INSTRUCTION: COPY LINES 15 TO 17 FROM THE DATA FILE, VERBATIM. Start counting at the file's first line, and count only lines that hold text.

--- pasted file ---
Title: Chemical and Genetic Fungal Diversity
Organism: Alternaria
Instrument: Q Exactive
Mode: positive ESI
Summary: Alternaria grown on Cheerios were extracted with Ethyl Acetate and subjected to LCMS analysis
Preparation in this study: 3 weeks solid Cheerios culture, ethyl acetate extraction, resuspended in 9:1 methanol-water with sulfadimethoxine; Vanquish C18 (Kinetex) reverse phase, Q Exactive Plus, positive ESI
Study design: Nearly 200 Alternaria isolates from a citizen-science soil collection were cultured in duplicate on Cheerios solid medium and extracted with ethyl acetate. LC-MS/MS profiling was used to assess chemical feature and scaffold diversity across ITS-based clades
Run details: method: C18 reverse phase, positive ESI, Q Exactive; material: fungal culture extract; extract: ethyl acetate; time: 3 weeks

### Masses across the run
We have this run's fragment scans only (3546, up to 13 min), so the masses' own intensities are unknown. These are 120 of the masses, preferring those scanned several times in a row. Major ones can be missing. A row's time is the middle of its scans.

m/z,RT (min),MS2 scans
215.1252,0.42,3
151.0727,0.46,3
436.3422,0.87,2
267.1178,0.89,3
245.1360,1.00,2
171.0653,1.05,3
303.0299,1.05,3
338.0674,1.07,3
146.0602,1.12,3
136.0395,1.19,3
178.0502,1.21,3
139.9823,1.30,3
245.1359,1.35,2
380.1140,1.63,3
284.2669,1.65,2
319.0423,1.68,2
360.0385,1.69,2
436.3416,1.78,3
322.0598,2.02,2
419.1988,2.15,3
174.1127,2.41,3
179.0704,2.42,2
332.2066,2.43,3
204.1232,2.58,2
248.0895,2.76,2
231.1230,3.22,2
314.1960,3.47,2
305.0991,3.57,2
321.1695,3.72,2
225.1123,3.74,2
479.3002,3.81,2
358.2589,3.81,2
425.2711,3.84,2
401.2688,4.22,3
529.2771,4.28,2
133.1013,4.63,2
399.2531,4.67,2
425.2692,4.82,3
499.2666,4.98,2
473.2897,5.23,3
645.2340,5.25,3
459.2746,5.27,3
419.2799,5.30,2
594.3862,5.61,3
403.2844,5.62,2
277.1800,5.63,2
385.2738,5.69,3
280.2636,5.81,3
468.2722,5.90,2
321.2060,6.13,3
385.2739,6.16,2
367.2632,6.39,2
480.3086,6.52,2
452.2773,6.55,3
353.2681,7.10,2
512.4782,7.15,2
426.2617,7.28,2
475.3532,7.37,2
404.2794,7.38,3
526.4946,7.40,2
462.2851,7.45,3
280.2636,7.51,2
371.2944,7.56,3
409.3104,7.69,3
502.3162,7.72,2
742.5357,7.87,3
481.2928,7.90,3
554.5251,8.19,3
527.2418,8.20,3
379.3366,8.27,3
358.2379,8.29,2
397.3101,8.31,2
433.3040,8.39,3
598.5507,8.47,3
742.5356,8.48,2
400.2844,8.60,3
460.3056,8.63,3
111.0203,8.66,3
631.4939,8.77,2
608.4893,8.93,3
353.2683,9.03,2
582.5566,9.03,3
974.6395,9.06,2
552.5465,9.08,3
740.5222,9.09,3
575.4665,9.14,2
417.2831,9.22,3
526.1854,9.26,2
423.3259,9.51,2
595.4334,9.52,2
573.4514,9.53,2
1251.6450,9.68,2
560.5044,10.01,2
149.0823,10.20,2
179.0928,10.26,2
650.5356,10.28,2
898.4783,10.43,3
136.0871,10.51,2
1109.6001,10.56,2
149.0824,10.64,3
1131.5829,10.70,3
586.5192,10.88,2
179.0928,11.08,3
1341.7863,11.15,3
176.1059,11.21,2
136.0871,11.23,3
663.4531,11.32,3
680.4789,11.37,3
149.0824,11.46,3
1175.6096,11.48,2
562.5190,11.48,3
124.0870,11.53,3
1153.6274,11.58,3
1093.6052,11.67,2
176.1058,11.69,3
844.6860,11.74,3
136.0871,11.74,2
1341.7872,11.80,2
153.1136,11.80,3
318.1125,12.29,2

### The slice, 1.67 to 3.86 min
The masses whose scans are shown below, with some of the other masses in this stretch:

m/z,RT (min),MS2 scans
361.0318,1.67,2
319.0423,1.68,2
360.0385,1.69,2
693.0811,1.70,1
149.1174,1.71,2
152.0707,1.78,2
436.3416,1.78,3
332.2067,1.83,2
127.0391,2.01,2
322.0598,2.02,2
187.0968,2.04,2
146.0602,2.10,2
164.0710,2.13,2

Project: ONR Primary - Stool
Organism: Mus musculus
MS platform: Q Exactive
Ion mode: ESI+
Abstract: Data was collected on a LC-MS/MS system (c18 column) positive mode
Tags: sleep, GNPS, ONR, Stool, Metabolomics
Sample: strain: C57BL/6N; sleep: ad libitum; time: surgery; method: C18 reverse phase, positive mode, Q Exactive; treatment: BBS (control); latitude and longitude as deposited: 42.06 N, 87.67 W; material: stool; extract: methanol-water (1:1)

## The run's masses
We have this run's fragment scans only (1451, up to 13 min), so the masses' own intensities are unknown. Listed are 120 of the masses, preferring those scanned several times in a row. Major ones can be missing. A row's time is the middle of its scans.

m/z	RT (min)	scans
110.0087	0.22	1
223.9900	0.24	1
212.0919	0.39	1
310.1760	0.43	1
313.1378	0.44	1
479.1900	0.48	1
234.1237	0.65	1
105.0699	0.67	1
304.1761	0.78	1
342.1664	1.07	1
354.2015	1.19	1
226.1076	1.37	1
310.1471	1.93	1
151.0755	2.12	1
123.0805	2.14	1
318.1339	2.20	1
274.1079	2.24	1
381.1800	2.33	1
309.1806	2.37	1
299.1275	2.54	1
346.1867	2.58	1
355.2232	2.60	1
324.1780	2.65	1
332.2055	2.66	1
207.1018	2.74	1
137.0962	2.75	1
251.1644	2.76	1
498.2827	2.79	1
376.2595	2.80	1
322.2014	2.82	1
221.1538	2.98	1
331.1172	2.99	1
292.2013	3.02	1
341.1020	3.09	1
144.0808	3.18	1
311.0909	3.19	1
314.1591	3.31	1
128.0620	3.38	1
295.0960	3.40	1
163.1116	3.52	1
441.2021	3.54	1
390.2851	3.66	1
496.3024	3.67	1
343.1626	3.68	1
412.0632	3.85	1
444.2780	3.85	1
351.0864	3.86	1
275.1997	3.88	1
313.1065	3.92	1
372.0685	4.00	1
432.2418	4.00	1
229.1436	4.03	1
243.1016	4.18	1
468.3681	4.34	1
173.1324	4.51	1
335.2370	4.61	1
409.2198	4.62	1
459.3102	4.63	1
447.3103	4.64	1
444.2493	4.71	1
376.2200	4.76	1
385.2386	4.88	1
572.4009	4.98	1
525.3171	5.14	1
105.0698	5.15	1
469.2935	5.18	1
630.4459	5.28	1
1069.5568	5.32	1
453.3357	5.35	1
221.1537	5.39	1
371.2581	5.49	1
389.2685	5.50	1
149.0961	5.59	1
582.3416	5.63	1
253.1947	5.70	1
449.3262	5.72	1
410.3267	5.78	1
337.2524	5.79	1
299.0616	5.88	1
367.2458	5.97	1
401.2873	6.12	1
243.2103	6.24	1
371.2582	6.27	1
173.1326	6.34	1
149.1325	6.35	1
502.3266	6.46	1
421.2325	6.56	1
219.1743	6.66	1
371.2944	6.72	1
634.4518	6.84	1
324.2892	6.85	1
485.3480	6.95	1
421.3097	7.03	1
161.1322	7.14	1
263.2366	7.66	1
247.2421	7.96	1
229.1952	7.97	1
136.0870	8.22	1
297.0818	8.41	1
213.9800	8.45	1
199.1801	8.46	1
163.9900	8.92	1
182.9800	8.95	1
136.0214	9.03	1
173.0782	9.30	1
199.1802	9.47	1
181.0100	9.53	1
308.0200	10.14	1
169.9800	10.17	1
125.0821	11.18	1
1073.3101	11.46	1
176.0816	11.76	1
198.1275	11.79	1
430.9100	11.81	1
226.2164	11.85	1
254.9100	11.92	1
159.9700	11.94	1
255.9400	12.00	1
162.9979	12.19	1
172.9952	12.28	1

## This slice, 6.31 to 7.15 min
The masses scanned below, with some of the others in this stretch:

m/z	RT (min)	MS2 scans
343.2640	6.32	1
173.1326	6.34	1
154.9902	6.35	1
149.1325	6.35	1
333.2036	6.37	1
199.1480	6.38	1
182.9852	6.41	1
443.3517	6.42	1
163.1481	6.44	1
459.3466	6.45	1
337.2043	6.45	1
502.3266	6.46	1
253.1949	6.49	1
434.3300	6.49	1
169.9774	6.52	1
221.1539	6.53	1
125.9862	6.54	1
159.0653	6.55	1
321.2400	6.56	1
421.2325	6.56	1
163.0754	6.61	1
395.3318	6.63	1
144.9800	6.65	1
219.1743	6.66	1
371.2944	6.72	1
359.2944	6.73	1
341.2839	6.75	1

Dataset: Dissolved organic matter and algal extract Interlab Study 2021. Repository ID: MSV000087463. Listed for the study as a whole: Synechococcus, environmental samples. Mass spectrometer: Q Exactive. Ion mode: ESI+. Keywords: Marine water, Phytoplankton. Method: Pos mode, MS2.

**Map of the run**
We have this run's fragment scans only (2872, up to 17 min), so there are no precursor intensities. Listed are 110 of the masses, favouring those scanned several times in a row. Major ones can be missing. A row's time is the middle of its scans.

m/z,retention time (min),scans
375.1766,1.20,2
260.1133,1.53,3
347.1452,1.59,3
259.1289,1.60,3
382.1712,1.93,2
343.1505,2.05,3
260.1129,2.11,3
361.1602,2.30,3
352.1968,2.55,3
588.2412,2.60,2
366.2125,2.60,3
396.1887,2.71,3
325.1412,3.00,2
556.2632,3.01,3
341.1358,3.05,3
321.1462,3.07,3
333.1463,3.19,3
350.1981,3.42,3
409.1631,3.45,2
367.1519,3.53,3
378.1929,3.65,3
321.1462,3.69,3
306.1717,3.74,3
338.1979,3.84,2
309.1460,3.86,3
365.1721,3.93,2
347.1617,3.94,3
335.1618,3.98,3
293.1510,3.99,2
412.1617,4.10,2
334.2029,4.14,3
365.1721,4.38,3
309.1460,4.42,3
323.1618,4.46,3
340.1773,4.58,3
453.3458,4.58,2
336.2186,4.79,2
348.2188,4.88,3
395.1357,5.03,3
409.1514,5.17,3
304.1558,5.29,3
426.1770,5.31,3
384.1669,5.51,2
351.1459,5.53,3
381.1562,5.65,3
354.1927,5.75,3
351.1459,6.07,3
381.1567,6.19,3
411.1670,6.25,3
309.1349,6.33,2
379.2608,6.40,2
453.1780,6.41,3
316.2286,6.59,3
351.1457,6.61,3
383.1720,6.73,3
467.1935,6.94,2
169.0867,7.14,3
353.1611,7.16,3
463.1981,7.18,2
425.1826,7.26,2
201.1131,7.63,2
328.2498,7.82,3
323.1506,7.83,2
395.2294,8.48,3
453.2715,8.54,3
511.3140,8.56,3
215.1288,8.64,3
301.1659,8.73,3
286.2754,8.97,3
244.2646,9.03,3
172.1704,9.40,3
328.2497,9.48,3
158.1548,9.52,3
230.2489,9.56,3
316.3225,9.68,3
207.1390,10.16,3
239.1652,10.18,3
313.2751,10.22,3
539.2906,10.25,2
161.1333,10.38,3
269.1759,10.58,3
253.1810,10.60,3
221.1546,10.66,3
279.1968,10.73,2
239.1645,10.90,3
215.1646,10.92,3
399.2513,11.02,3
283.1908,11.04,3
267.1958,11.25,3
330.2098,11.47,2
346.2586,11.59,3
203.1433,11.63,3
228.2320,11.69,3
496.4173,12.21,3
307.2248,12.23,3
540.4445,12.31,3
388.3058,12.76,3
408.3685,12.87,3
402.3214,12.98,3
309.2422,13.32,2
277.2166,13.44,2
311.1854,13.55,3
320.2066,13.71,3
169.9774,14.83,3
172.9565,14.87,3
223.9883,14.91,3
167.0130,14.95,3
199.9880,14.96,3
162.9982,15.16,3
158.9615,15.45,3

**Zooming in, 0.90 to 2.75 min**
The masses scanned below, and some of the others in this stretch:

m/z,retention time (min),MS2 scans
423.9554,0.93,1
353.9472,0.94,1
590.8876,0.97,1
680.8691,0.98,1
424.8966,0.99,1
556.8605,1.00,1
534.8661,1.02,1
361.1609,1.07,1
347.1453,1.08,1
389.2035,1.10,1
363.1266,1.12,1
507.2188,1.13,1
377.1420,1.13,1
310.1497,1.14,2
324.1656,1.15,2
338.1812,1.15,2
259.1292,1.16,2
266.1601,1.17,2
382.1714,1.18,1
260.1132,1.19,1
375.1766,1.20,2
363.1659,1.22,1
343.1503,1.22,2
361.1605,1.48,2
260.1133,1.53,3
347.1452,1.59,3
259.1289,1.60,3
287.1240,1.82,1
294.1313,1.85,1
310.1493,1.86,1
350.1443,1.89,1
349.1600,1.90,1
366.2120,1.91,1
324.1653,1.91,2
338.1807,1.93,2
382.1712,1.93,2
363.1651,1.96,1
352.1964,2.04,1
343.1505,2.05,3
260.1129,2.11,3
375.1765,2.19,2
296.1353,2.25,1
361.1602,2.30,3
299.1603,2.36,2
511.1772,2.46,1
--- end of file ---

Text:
267.1178,0.89,3
245.1360,1.00,2
171.0653,1.05,3